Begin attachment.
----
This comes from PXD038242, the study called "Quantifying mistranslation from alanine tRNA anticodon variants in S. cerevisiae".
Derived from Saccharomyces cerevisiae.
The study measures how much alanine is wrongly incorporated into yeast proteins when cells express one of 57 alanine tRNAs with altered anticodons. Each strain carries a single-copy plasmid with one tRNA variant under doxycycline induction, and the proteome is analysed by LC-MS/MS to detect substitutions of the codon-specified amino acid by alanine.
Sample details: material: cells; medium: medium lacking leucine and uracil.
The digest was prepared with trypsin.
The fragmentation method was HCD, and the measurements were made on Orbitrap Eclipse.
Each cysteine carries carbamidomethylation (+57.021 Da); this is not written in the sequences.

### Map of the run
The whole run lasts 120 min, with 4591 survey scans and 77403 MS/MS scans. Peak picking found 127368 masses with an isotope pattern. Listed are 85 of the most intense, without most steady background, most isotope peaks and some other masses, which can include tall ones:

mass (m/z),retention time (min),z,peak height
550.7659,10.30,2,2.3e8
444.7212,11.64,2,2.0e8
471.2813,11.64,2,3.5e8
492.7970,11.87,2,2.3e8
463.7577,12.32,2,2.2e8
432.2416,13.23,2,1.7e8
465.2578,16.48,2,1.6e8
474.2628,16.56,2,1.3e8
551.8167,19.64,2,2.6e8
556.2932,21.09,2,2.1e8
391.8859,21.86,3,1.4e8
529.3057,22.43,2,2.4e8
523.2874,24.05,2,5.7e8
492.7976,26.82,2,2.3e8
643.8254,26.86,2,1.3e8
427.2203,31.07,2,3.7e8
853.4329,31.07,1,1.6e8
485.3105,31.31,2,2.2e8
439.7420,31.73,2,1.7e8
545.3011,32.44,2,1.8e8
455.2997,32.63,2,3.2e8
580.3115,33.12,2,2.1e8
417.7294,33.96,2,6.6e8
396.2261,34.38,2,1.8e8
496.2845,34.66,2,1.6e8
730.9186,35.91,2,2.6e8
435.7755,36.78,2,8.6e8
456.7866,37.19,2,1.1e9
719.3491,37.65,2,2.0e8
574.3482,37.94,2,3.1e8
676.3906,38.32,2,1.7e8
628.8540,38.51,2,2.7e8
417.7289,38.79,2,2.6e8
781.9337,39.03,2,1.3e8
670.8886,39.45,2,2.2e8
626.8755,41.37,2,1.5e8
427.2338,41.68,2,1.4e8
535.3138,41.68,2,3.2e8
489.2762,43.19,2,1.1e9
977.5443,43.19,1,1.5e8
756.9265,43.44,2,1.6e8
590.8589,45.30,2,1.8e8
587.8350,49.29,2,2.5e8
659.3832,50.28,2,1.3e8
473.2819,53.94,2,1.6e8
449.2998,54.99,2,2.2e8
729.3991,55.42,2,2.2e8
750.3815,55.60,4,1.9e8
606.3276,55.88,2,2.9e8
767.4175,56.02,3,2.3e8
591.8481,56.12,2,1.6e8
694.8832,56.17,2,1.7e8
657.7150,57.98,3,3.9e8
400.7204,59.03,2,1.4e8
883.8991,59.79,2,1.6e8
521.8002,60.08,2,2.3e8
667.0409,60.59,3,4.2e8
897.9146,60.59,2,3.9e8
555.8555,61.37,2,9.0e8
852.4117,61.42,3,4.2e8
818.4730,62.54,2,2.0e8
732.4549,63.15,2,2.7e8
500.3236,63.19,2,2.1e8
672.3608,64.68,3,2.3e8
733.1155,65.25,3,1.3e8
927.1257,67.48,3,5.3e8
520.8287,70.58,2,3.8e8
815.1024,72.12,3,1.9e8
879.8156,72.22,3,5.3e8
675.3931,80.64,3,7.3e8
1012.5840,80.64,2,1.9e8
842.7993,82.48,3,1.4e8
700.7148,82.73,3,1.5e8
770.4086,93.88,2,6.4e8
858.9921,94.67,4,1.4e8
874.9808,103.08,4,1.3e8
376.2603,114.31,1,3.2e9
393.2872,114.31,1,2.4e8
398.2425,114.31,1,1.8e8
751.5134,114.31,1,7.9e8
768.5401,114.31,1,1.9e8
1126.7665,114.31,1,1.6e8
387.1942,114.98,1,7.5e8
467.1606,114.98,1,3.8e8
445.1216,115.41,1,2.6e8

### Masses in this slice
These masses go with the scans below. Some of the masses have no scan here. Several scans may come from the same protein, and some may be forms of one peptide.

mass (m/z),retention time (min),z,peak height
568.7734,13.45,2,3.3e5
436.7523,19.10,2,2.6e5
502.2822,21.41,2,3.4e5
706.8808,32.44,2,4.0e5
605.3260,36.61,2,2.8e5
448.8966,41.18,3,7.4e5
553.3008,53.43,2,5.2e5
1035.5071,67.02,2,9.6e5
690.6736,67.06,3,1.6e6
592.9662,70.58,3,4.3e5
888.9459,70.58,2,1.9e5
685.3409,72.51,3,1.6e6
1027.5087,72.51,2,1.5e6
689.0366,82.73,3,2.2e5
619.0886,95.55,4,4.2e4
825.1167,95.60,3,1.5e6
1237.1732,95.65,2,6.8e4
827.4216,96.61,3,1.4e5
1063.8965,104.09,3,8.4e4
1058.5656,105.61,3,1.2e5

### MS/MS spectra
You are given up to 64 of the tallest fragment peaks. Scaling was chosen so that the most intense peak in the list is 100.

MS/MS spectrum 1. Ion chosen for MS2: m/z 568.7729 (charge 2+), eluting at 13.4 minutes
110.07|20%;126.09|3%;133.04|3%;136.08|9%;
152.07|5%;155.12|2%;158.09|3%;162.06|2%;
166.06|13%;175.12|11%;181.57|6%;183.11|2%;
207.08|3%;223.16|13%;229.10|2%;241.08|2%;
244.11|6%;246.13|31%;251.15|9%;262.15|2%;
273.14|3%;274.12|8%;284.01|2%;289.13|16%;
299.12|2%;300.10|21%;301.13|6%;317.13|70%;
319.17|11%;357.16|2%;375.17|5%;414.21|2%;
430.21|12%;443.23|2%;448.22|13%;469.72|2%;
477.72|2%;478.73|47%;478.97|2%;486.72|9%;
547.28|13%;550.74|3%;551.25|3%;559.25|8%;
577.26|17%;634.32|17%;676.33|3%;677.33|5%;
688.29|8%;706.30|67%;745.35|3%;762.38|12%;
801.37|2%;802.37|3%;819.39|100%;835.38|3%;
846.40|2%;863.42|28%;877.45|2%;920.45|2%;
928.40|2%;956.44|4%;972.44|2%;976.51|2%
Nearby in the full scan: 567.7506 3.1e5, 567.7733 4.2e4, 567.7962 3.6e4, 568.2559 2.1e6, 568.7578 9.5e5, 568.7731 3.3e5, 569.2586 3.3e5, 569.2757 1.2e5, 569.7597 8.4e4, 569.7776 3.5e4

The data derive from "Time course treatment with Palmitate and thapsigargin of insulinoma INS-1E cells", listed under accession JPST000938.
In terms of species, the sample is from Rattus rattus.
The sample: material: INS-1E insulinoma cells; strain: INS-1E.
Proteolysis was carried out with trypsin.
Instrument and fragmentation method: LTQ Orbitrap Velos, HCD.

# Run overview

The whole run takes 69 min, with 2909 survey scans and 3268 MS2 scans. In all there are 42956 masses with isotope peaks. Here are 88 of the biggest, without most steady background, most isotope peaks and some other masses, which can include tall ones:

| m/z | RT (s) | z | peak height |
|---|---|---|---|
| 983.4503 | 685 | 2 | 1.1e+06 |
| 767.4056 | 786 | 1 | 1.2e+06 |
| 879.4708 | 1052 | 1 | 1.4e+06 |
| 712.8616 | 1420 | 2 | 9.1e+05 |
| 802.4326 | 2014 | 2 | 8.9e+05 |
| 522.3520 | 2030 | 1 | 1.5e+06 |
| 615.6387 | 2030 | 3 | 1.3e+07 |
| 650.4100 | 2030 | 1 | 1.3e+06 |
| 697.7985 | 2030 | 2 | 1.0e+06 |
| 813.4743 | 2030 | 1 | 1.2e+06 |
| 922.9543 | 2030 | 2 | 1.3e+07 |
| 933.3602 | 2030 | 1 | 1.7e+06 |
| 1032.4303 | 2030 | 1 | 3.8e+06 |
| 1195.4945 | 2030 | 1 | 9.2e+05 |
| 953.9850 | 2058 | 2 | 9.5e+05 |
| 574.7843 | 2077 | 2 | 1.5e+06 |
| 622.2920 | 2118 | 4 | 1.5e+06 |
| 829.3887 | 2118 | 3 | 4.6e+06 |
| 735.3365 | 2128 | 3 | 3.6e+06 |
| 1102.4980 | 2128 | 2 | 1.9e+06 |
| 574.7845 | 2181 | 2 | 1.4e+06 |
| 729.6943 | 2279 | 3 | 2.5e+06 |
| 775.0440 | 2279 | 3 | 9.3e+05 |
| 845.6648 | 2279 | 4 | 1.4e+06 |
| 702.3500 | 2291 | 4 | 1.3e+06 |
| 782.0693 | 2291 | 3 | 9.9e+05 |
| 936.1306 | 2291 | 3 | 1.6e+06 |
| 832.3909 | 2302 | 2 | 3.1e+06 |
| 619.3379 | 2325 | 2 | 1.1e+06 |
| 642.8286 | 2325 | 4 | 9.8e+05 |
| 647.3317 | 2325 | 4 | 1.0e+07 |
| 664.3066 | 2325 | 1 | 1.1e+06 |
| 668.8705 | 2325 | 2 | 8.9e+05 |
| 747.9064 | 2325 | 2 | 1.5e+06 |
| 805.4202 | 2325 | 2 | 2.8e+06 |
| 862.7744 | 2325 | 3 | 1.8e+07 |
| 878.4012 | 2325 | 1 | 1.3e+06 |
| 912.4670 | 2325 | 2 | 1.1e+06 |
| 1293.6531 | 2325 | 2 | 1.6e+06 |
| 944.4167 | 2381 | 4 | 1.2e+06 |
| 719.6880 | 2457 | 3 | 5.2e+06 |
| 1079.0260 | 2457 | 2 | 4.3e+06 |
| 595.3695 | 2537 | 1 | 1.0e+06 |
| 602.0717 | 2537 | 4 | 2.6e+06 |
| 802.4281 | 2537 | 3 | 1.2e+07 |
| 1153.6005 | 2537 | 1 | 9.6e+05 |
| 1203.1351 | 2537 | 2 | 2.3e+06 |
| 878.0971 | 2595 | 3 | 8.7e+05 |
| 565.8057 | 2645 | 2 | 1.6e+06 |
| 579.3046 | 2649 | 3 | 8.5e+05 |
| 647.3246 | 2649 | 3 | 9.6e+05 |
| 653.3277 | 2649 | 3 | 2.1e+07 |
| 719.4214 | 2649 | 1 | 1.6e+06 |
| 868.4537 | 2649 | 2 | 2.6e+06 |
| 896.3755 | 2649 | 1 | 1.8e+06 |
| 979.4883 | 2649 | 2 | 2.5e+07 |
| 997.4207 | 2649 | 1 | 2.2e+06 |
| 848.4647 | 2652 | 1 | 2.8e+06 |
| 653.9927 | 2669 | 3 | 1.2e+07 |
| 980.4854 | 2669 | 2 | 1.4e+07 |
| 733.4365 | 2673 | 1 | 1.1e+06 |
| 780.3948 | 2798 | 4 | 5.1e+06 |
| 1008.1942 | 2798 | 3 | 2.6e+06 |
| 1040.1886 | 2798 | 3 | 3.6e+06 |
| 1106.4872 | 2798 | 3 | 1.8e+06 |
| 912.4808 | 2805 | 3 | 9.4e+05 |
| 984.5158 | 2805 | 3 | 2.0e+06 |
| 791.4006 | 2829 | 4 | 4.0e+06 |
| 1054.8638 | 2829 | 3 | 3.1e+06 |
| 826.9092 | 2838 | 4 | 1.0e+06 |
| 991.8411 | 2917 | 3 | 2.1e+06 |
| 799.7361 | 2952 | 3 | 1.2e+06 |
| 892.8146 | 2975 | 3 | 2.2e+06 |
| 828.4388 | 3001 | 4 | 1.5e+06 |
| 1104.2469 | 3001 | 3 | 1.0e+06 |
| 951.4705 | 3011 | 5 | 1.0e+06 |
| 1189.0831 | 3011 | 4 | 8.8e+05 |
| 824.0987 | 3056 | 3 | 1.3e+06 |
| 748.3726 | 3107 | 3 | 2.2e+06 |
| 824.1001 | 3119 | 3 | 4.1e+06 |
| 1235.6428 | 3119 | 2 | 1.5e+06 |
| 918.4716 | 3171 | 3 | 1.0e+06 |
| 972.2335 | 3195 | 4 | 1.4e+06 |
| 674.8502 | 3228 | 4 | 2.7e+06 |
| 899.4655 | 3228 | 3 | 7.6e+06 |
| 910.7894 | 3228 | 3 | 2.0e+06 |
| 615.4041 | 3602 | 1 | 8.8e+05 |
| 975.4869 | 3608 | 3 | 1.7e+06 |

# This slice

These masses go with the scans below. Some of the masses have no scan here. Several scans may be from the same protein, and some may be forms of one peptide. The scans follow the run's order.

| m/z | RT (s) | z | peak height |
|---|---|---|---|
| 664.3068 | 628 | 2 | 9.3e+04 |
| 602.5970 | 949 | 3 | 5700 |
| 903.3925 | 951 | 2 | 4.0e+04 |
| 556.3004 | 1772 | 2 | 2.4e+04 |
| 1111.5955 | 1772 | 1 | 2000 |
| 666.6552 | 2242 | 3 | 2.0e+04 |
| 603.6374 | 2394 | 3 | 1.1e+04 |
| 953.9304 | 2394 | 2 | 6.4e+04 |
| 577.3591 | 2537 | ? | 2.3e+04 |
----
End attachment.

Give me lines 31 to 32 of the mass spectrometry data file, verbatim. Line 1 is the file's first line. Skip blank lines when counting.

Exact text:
455.2997,32.63,2,3.2e8
580.3115,33.12,2,2.1e8